By Jim Schutze
By Rachel Watts
By Lauren Drewes Daniels
By Anna Merlan
By Lee Escobedo
By Eric Nicholson
There's a lot to see from the upper reaches of the American Airline Center, where the press box abuts the roof just beyond the last row of cheap seats. Mostly you're overcome by drunks who've been duped into buying oversized foam novelty hands and families that come complete with kids who scream when the visiting team scores.
There are advantages. Past the commotion, way down on the floor, you can see the Mavericks scurry about. Though they look a tenth their normal size--there's an eerie superiority to watching a game this way, sort of the feeling you get when you watch cars shuttle around through an airplane window--the game is somehow magnified. A full view is offered, an aerial look at the game and its intricacies that isn't available when watching on TV, where half the court is chopped from your vision. Myths are debunked this way. Or at least a grand one was for me.
The Mavs win with offense. They run the break and score in transition or they pop long jumpers. But they score. A lot. That's how they win. That's the only reason they win. Sometimes they win in spite of their style, because when you're showy, you can't be sound, too, right?
Therein lies the myth. Because while it's true the league's most prolific offense has accounted for a good deal of Mavericks victories this season, the reasons for their success run deeper. The means must be considered rather than focusing only on the end. From my perch in the rafters, with every witnessed backdoor cut or ball rotation, I slowly came to that realization.
"We're a high-scoring team; that's what we do best," Steve Nash says, looking at the floor. He's standing outside the locker room, hands thrust into the pockets of his cherry-red hoodie. "But part of that, a big part of it, is taking care of the ball, not turning it over, hitting free throws, making the right pass. That sort of thing. It's kind of hard to, you know, score when you don't have the ball, and it's easier to score when you're making free throws."
His words confirmed my thoughts: that the Mavs are more than just flashy passes and astonishing dunks, despite public perception. But this is where the epiphany gets strange or maybe even a little unbelievable. Because what we're talking about--the deft passing, the lack of turnovers, the free throws--is the kind of thing you associate with old college coaches and the unfortunate short-shorts era. What we're talking about is practically vilified around the rest of the NBA. What we're talking about are fundamentals.
It's a common gripe among the old heads that there's no such thing anymore. The purists, the guys who pine for Bob Cousey, maintain the game has devolved into little more than a thinly veiled exhibition for athletes who care less about winning than they do about enticing Stewart Scott into another gratuitous "boo-yeah." It's a hard point to argue on most fronts; in Dallas, it's a bit easier. Strangely, the Mavs are winning the right way. The proof abounds.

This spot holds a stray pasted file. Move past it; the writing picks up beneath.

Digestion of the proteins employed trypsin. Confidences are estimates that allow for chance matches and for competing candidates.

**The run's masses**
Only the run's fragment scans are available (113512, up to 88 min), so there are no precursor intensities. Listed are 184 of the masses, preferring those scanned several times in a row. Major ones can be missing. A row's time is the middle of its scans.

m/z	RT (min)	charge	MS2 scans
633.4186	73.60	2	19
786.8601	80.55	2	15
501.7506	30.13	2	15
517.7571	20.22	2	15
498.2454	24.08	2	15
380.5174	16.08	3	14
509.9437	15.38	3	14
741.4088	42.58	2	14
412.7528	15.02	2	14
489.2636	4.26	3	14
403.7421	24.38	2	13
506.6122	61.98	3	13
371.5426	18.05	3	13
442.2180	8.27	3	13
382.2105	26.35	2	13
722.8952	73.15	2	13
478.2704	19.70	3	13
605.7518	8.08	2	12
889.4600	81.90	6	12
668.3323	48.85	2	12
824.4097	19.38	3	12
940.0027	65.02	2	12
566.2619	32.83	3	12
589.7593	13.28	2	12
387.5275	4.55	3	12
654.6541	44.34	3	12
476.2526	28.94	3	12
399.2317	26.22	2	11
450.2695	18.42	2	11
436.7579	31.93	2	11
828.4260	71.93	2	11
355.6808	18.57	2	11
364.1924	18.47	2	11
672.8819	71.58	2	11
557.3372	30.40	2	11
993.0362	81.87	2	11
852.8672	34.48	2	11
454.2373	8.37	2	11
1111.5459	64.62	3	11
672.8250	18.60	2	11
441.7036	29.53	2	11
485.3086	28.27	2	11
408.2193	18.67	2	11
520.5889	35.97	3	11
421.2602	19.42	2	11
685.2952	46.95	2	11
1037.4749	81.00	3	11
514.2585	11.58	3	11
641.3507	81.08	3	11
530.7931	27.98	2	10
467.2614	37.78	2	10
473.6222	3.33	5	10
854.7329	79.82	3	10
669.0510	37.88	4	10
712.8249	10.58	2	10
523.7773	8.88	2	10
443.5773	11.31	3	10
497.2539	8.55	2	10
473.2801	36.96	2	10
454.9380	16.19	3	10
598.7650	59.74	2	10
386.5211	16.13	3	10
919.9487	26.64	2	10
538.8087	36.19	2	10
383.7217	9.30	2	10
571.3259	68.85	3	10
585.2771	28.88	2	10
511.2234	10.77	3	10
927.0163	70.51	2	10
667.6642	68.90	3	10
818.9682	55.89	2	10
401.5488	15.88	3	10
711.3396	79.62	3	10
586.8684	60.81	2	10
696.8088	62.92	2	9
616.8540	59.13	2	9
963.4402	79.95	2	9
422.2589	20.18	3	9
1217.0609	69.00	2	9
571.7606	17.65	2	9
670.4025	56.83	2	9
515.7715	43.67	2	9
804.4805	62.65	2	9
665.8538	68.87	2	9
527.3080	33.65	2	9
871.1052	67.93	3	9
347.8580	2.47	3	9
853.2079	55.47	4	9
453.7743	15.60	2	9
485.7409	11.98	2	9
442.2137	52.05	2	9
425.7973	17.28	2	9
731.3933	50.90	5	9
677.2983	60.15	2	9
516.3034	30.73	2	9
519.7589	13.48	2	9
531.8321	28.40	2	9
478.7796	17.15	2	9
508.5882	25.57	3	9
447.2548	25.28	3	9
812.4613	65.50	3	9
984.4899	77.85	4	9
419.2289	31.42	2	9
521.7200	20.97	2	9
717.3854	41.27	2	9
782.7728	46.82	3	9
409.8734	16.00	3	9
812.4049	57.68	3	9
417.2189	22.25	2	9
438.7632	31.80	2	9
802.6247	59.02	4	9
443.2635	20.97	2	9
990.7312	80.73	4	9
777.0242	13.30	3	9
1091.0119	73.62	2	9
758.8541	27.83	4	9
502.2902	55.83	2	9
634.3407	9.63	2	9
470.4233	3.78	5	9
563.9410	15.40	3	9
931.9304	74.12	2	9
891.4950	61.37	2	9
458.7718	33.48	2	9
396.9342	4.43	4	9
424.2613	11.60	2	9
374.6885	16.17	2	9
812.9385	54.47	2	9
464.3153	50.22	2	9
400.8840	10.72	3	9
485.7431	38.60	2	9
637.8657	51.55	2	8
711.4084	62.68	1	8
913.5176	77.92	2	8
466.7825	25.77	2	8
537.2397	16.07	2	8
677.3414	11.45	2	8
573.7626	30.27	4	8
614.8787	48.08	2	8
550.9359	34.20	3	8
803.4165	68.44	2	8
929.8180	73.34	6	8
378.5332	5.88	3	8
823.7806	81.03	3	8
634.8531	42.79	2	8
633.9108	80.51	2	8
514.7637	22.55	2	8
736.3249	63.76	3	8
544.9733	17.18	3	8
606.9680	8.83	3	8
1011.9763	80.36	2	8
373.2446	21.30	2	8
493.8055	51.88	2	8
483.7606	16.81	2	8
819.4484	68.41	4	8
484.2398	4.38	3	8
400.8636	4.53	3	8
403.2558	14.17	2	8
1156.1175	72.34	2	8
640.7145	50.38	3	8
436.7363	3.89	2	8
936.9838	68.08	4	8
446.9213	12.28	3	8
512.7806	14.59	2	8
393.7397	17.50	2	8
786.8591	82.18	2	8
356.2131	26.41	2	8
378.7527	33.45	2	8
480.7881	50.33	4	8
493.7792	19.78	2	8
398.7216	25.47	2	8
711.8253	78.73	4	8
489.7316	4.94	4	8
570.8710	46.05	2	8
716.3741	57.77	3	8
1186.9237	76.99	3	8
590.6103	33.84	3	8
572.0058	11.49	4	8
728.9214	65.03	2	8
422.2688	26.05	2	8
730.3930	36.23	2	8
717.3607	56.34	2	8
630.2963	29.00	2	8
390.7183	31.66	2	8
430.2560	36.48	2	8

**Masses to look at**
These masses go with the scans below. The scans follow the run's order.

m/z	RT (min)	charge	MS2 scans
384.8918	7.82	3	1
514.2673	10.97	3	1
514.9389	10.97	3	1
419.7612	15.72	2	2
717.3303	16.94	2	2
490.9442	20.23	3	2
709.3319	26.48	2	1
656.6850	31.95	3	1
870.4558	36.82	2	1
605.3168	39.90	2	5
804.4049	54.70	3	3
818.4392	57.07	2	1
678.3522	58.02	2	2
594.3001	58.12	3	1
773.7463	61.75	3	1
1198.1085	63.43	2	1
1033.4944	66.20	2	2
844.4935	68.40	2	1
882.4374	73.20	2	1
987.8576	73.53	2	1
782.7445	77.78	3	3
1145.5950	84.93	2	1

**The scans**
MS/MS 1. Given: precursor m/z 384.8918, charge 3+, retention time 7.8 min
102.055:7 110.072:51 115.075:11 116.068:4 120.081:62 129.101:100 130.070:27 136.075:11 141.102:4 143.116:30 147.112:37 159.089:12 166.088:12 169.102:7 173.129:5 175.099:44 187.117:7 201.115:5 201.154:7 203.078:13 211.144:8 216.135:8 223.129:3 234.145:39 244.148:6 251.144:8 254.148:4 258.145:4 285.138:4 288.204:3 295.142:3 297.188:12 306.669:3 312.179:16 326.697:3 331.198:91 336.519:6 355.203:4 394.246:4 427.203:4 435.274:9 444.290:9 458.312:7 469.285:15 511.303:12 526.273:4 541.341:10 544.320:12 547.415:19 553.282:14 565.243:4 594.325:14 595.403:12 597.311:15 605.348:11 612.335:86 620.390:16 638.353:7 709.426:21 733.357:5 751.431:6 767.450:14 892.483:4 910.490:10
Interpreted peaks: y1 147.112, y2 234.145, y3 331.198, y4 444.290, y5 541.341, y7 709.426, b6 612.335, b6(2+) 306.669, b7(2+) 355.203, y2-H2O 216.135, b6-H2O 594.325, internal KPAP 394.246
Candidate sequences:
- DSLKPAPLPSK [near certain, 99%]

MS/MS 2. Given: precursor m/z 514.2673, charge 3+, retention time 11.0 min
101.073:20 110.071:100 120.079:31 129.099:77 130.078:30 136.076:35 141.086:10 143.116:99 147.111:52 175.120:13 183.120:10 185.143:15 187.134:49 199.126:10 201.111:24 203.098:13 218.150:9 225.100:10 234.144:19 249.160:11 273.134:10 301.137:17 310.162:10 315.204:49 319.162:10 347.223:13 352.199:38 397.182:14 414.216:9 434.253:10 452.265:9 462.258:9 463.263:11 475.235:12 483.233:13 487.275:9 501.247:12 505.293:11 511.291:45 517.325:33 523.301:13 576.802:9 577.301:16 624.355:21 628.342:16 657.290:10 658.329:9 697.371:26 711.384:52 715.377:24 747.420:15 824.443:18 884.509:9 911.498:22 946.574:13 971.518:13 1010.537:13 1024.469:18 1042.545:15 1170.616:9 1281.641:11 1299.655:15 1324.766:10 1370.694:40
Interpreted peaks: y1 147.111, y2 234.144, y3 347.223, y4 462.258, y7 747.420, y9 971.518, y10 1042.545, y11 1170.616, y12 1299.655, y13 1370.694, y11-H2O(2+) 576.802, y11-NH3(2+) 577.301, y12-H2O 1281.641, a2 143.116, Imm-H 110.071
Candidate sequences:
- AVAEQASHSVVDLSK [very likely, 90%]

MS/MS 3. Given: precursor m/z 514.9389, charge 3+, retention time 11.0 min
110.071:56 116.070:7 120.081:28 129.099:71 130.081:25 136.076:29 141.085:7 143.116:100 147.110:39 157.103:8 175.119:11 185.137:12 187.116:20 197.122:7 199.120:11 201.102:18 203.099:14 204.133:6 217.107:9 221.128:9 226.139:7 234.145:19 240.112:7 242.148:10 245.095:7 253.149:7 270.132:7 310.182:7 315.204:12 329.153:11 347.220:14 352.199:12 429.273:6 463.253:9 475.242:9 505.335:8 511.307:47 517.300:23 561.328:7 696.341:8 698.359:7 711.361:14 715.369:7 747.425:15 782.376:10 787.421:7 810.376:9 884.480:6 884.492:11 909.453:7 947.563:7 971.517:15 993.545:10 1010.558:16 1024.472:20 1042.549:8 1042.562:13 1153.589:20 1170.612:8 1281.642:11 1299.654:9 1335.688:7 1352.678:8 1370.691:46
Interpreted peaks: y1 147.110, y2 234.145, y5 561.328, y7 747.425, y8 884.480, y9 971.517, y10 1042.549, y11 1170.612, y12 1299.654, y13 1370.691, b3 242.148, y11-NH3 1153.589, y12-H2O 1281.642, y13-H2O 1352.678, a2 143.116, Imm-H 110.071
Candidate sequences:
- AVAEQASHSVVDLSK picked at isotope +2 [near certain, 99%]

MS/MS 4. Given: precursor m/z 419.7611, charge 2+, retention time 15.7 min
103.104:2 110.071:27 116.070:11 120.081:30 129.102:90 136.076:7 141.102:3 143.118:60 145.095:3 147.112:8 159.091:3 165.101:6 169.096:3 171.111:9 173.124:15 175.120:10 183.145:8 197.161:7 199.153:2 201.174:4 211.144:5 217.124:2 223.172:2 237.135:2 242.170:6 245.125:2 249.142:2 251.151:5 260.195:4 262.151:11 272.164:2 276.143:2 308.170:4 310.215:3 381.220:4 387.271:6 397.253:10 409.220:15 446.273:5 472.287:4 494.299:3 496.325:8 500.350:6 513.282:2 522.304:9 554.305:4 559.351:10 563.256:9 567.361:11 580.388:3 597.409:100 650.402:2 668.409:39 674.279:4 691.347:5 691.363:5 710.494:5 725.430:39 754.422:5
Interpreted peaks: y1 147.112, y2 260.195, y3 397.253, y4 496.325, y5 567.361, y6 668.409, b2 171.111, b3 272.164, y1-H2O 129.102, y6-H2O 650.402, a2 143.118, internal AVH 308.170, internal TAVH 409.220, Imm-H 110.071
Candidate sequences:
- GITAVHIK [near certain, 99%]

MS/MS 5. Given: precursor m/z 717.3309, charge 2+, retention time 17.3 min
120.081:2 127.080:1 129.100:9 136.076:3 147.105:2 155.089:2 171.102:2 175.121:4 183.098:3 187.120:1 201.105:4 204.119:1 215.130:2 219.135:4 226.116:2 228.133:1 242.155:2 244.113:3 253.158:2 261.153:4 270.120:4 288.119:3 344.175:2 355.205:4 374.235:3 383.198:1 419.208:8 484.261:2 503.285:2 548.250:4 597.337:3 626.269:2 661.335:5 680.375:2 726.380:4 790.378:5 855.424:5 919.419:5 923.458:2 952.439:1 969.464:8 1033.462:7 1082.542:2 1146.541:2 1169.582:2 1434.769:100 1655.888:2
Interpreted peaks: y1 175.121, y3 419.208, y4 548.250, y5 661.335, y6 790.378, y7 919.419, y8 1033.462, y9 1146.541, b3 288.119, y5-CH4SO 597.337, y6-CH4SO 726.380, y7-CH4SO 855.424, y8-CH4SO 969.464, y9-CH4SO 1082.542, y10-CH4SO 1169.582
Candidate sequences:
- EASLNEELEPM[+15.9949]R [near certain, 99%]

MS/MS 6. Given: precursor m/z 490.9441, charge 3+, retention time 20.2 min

The principle evidence comes from their work at the line. If there is one aspect of the NBA game that agitates and confounds me most, it's a pro baller's inability to hit an unguarded 15-footer. No excuse for that. It's an important, often overlooked aspect of the game that frequently decides outcomes. The Mavs, for the second consecutive year, lead the league at 83.4 percent. That is not an inflated stat, nor is it reliant upon one or two able free-throw shooters--among the eight core regulars (those who average more than 20 minutes per game) only Raef LaFrentz and Walt Williams are shooting below 75 percent.
By comparison, the Lakers are handicapped by 71.9 percent shooting from the line (23rd in the league), which isn't the lone reason why they've struggled mightily this season, but it surely hasn't helped their cause any, either.
"I think we set an all-time mark last year for free-throw percentage as a team, and we're well above that mark this year," head coach Don Nelson says, nodding. "We have good free-throw shooters, we have a good teacher [free-throw coach Gary Boren] and, uh, we shoot it better than anyone in the league. It's led to at least five wins this year, that I can think of, already, where we needed to shoot in the 90 percentile to win or only have one miss or something in a tight ball game to win that game. We look at the free-throw shooting as very important in terms of our success."
There's more. These magicians, these guys who you've watched throw no-looks and alley-oops--both highly entertaining and highly risky--have committed the fewest turnovers in the league. And while they're 12th in assists, the Mavs are only about 3 per game off the NBA lead in that category. A lot of that ball-handling astuteness has to deal with Nash, who has developed into one of the top two or three point guards in the league. But it also has to do with the rest of the club's aptitude, the Mavs' uncanny knack for finding the open man even in the tightest of spots. Together, they lead the league in two of the most important categories: assist-to-turnover ratio (2.03) and turnover differential (+5.1), which shows how many more turnovers you've created than you've committed.